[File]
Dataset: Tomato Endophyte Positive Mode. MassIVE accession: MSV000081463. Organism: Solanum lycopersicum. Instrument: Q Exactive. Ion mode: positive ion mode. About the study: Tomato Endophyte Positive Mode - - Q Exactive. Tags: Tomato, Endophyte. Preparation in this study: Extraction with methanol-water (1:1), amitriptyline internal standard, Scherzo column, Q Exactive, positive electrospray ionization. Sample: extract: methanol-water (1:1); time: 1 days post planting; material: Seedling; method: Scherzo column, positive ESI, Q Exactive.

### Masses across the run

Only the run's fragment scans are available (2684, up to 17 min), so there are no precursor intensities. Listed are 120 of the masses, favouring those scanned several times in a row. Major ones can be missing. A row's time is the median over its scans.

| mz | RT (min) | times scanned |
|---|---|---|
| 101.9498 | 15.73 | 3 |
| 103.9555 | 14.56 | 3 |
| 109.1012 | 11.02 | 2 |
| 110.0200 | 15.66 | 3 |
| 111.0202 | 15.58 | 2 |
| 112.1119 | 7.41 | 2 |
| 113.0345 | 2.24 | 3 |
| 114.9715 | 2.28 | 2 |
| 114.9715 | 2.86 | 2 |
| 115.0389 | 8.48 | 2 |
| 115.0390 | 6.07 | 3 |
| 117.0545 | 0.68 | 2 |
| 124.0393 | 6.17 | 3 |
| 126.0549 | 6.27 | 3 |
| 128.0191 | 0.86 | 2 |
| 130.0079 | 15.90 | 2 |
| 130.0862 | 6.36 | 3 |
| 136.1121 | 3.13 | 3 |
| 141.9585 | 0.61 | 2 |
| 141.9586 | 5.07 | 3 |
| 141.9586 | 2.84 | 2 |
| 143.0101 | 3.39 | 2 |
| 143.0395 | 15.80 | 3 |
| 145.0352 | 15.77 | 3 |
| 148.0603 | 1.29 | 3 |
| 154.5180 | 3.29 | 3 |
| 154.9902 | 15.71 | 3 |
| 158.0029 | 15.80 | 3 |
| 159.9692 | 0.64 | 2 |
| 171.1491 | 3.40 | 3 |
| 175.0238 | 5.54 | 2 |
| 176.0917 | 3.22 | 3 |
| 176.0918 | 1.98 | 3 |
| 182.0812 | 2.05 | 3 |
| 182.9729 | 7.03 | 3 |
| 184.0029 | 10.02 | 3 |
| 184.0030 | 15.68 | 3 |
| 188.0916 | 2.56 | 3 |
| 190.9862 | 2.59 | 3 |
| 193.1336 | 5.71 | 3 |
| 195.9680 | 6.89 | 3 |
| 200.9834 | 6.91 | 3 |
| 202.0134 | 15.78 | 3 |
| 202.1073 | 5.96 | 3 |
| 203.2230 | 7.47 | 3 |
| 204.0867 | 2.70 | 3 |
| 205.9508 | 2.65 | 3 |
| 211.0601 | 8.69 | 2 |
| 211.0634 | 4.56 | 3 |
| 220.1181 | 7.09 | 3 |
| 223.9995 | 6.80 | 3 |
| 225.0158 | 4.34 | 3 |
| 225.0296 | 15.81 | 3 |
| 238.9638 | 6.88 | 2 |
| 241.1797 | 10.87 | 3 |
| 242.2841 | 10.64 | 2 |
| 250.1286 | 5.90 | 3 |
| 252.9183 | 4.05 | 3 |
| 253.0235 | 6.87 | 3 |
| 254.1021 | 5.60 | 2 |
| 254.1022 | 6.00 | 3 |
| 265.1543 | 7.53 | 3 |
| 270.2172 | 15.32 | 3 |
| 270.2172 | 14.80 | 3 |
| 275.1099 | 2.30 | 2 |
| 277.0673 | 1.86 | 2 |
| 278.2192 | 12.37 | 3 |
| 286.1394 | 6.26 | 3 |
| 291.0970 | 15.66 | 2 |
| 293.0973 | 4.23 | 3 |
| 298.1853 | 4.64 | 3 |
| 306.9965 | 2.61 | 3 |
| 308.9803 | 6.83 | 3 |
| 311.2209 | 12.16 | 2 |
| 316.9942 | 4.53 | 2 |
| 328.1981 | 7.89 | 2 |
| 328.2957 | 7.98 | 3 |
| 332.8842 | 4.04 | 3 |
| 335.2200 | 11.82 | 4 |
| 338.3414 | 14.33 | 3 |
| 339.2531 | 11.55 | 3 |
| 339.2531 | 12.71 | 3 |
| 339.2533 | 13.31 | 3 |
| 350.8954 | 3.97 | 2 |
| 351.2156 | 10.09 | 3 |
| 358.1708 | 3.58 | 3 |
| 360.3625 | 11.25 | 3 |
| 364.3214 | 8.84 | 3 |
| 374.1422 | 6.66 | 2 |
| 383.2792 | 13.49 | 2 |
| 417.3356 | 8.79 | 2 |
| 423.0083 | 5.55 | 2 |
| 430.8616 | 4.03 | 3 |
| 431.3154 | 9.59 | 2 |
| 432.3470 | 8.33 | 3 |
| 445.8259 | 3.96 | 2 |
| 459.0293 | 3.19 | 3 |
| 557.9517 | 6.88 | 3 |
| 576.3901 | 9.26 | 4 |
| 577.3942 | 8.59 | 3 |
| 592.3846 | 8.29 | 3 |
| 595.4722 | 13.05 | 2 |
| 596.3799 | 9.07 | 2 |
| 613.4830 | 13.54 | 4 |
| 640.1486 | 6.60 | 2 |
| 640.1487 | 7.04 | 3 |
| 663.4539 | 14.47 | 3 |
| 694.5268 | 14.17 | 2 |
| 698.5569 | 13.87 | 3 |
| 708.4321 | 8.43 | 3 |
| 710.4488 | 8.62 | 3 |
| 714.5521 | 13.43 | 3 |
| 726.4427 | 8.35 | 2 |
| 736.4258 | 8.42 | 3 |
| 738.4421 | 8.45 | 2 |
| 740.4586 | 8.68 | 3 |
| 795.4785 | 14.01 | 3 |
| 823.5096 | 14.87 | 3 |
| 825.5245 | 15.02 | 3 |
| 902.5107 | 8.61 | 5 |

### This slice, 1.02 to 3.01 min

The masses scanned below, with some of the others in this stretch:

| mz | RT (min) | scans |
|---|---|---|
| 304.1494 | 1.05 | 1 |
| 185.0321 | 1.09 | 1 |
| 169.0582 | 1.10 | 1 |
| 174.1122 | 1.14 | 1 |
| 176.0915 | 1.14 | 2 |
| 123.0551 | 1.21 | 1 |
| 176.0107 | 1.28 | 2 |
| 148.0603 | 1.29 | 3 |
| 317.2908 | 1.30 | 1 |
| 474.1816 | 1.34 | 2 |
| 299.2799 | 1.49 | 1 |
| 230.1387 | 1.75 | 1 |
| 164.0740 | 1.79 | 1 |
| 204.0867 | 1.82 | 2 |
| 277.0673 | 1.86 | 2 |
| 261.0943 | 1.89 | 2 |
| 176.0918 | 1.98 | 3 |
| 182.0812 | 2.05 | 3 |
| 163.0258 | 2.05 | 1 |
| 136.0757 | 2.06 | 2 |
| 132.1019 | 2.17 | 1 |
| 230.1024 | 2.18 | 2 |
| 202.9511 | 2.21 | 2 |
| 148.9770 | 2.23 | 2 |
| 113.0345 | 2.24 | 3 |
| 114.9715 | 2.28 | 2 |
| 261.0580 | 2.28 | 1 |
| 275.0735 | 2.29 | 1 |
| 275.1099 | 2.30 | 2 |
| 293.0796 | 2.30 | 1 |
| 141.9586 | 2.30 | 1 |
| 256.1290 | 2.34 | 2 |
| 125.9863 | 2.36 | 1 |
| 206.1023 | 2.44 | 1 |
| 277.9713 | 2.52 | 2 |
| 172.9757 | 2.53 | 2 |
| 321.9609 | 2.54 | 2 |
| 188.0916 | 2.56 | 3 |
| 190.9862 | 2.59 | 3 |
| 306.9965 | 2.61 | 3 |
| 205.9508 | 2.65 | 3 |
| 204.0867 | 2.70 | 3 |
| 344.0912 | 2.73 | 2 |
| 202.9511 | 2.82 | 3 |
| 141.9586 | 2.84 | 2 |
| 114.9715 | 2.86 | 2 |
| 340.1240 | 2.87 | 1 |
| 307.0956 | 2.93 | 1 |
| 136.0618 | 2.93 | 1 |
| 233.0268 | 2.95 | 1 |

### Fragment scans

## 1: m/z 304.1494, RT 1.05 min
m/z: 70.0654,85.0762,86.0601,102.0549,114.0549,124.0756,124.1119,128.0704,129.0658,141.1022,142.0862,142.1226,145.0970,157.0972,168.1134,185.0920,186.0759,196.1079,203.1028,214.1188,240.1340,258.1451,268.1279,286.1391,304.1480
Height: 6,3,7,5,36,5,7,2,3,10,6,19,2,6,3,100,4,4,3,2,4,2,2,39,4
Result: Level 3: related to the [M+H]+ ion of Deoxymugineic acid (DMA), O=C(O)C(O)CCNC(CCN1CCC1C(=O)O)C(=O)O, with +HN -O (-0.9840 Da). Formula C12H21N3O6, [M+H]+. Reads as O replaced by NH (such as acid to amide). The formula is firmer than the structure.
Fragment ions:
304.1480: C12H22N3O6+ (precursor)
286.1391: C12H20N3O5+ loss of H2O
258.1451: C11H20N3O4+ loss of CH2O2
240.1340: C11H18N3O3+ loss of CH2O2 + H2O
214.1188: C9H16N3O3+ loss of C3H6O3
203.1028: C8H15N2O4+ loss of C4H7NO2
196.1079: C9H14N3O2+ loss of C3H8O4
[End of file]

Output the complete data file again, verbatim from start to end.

Dataset: Tomato Endophyte Positive Mode. MassIVE accession: MSV000081463. Organism: Solanum lycopersicum. Instrument: Q Exactive. Ion mode: positive ion mode. About the study: Tomato Endophyte Positive Mode - - Q Exactive. Tags: Tomato, Endophyte. Preparation in this study: Extraction with methanol-water (1:1), amitriptyline internal standard, Scherzo column, Q Exactive, positive electrospray ionization. Sample: extract: methanol-water (1:1); time: 1 days post planting; material: Seedling; method: Scherzo column, positive ESI, Q Exactive.

### Masses across the run

Only the run's fragment scans are available (2684, up to 17 min), so there are no precursor intensities. Listed are 120 of the masses, favouring those scanned several times in a row. Major ones can be missing. A row's time is the median over its scans.

| mz | RT (min) | times scanned |
|---|---|---|
| 101.9498 | 15.73 | 3 |
| 103.9555 | 14.56 | 3 |
| 109.1012 | 11.02 | 2 |
| 110.0200 | 15.66 | 3 |
| 111.0202 | 15.58 | 2 |
| 112.1119 | 7.41 | 2 |
| 113.0345 | 2.24 | 3 |
| 114.9715 | 2.28 | 2 |
| 114.9715 | 2.86 | 2 |
| 115.0389 | 8.48 | 2 |
| 115.0390 | 6.07 | 3 |
| 117.0545 | 0.68 | 2 |
| 124.0393 | 6.17 | 3 |
| 126.0549 | 6.27 | 3 |
| 128.0191 | 0.86 | 2 |
| 130.0079 | 15.90 | 2 |
| 130.0862 | 6.36 | 3 |
| 136.1121 | 3.13 | 3 |
| 141.9585 | 0.61 | 2 |
| 141.9586 | 5.07 | 3 |
| 141.9586 | 2.84 | 2 |
| 143.0101 | 3.39 | 2 |
| 143.0395 | 15.80 | 3 |
| 145.0352 | 15.77 | 3 |
| 148.0603 | 1.29 | 3 |
| 154.5180 | 3.29 | 3 |
| 154.9902 | 15.71 | 3 |
| 158.0029 | 15.80 | 3 |
| 159.9692 | 0.64 | 2 |
| 171.1491 | 3.40 | 3 |
| 175.0238 | 5.54 | 2 |
| 176.0917 | 3.22 | 3 |
| 176.0918 | 1.98 | 3 |
| 182.0812 | 2.05 | 3 |
| 182.9729 | 7.03 | 3 |
| 184.0029 | 10.02 | 3 |
| 184.0030 | 15.68 | 3 |
| 188.0916 | 2.56 | 3 |
| 190.9862 | 2.59 | 3 |
| 193.1336 | 5.71 | 3 |
| 195.9680 | 6.89 | 3 |
| 200.9834 | 6.91 | 3 |
| 202.0134 | 15.78 | 3 |
| 202.1073 | 5.96 | 3 |
| 203.2230 | 7.47 | 3 |
| 204.0867 | 2.70 | 3 |
| 205.9508 | 2.65 | 3 |
| 211.0601 | 8.69 | 2 |
| 211.0634 | 4.56 | 3 |
| 220.1181 | 7.09 | 3 |
| 223.9995 | 6.80 | 3 |
| 225.0158 | 4.34 | 3 |
| 225.0296 | 15.81 | 3 |
| 238.9638 | 6.88 | 2 |
| 241.1797 | 10.87 | 3 |
| 242.2841 | 10.64 | 2 |
| 250.1286 | 5.90 | 3 |
| 252.9183 | 4.05 | 3 |
| 253.0235 | 6.87 | 3 |
| 254.1021 | 5.60 | 2 |
| 254.1022 | 6.00 | 3 |
| 265.1543 | 7.53 | 3 |
| 270.2172 | 15.32 | 3 |
| 270.2172 | 14.80 | 3 |
| 275.1099 | 2.30 | 2 |
| 277.0673 | 1.86 | 2 |
| 278.2192 | 12.37 | 3 |
| 286.1394 | 6.26 | 3 |
| 291.0970 | 15.66 | 2 |
| 293.0973 | 4.23 | 3 |
| 298.1853 | 4.64 | 3 |
| 306.9965 | 2.61 | 3 |
| 308.9803 | 6.83 | 3 |
| 311.2209 | 12.16 | 2 |
| 316.9942 | 4.53 | 2 |
| 328.1981 | 7.89 | 2 |
| 328.2957 | 7.98 | 3 |
| 332.8842 | 4.04 | 3 |
| 335.2200 | 11.82 | 4 |
| 338.3414 | 14.33 | 3 |
| 339.2531 | 11.55 | 3 |
| 339.2531 | 12.71 | 3 |
| 339.2533 | 13.31 | 3 |
| 350.8954 | 3.97 | 2 |
| 351.2156 | 10.09 | 3 |
| 358.1708 | 3.58 | 3 |
| 360.3625 | 11.25 | 3 |
| 364.3214 | 8.84 | 3 |
| 374.1422 | 6.66 | 2 |
| 383.2792 | 13.49 | 2 |
| 417.3356 | 8.79 | 2 |
| 423.0083 | 5.55 | 2 |
| 430.8616 | 4.03 | 3 |
| 431.3154 | 9.59 | 2 |
| 432.3470 | 8.33 | 3 |
| 445.8259 | 3.96 | 2 |
| 459.0293 | 3.19 | 3 |
| 557.9517 | 6.88 | 3 |
| 576.3901 | 9.26 | 4 |
| 577.3942 | 8.59 | 3 |
| 592.3846 | 8.29 | 3 |
| 595.4722 | 13.05 | 2 |
| 596.3799 | 9.07 | 2 |
| 613.4830 | 13.54 | 4 |
| 640.1486 | 6.60 | 2 |
| 640.1487 | 7.04 | 3 |
| 663.4539 | 14.47 | 3 |
| 694.5268 | 14.17 | 2 |
| 698.5569 | 13.87 | 3 |
| 708.4321 | 8.43 | 3 |
| 710.4488 | 8.62 | 3 |
| 714.5521 | 13.43 | 3 |
| 726.4427 | 8.35 | 2 |
| 736.4258 | 8.42 | 3 |
| 738.4421 | 8.45 | 2 |
| 740.4586 | 8.68 | 3 |
| 795.4785 | 14.01 | 3 |
| 823.5096 | 14.87 | 3 |
| 825.5245 | 15.02 | 3 |
| 902.5107 | 8.61 | 5 |

### This slice, 1.02 to 3.01 min

The masses scanned below, with some of the others in this stretch:

| mz | RT (min) | scans |
|---|---|---|
| 304.1494 | 1.05 | 1 |
| 185.0321 | 1.09 | 1 |
| 169.0582 | 1.10 | 1 |
| 174.1122 | 1.14 | 1 |
| 176.0915 | 1.14 | 2 |
| 123.0551 | 1.21 | 1 |
| 176.0107 | 1.28 | 2 |
| 148.0603 | 1.29 | 3 |
| 317.2908 | 1.30 | 1 |
| 474.1816 | 1.34 | 2 |
| 299.2799 | 1.49 | 1 |
| 230.1387 | 1.75 | 1 |
| 164.0740 | 1.79 | 1 |
| 204.0867 | 1.82 | 2 |
| 277.0673 | 1.86 | 2 |
| 261.0943 | 1.89 | 2 |
| 176.0918 | 1.98 | 3 |
| 182.0812 | 2.05 | 3 |
| 163.0258 | 2.05 | 1 |
| 136.0757 | 2.06 | 2 |
| 132.1019 | 2.17 | 1 |
| 230.1024 | 2.18 | 2 |
| 202.9511 | 2.21 | 2 |
| 148.9770 | 2.23 | 2 |
| 113.0345 | 2.24 | 3 |
| 114.9715 | 2.28 | 2 |
| 261.0580 | 2.28 | 1 |
| 275.0735 | 2.29 | 1 |
| 275.1099 | 2.30 | 2 |
| 293.0796 | 2.30 | 1 |
| 141.9586 | 2.30 | 1 |
| 256.1290 | 2.34 | 2 |
| 125.9863 | 2.36 | 1 |
| 206.1023 | 2.44 | 1 |
| 277.9713 | 2.52 | 2 |
| 172.9757 | 2.53 | 2 |
| 321.9609 | 2.54 | 2 |
| 188.0916 | 2.56 | 3 |
| 190.9862 | 2.59 | 3 |
| 306.9965 | 2.61 | 3 |
| 205.9508 | 2.65 | 3 |
| 204.0867 | 2.70 | 3 |
| 344.0912 | 2.73 | 2 |
| 202.9511 | 2.82 | 3 |
| 141.9586 | 2.84 | 2 |
| 114.9715 | 2.86 | 2 |
| 340.1240 | 2.87 | 1 |
| 307.0956 | 2.93 | 1 |
| 136.0618 | 2.93 | 1 |
| 233.0268 | 2.95 | 1 |

### Fragment scans

## 1: m/z 304.1494, RT 1.05 min
m/z: 70.0654,85.0762,86.0601,102.0549,114.0549,124.0756,124.1119,128.0704,129.0658,141.1022,142.0862,142.1226,145.0970,157.0972,168.1134,185.0920,186.0759,196.1079,203.1028,214.1188,240.1340,258.1451,268.1279,286.1391,304.1480
Height: 6,3,7,5,36,5,7,2,3,10,6,19,2,6,3,100,4,4,3,2,4,2,2,39,4
Result: Level 3: related to the [M+H]+ ion of Deoxymugineic acid (DMA), O=C(O)C(O)CCNC(CCN1CCC1C(=O)O)C(=O)O, with +HN -O (-0.9840 Da). Formula C12H21N3O6, [M+H]+. Reads as O replaced by NH (such as acid to amide). The formula is firmer than the structure.
Fragment ions:
304.1480: C12H22N3O6+ (precursor)
286.1391: C12H20N3O5+ loss of H2O
258.1451: C11H20N3O4+ loss of CH2O2
240.1340: C11H18N3O3+ loss of CH2O2 + H2O
214.1188: C9H16N3O3+ loss of C3H6O3
203.1028: C8H15N2O4+ loss of C4H7NO2
196.1079: C9H14N3O2+ loss of C3H8O4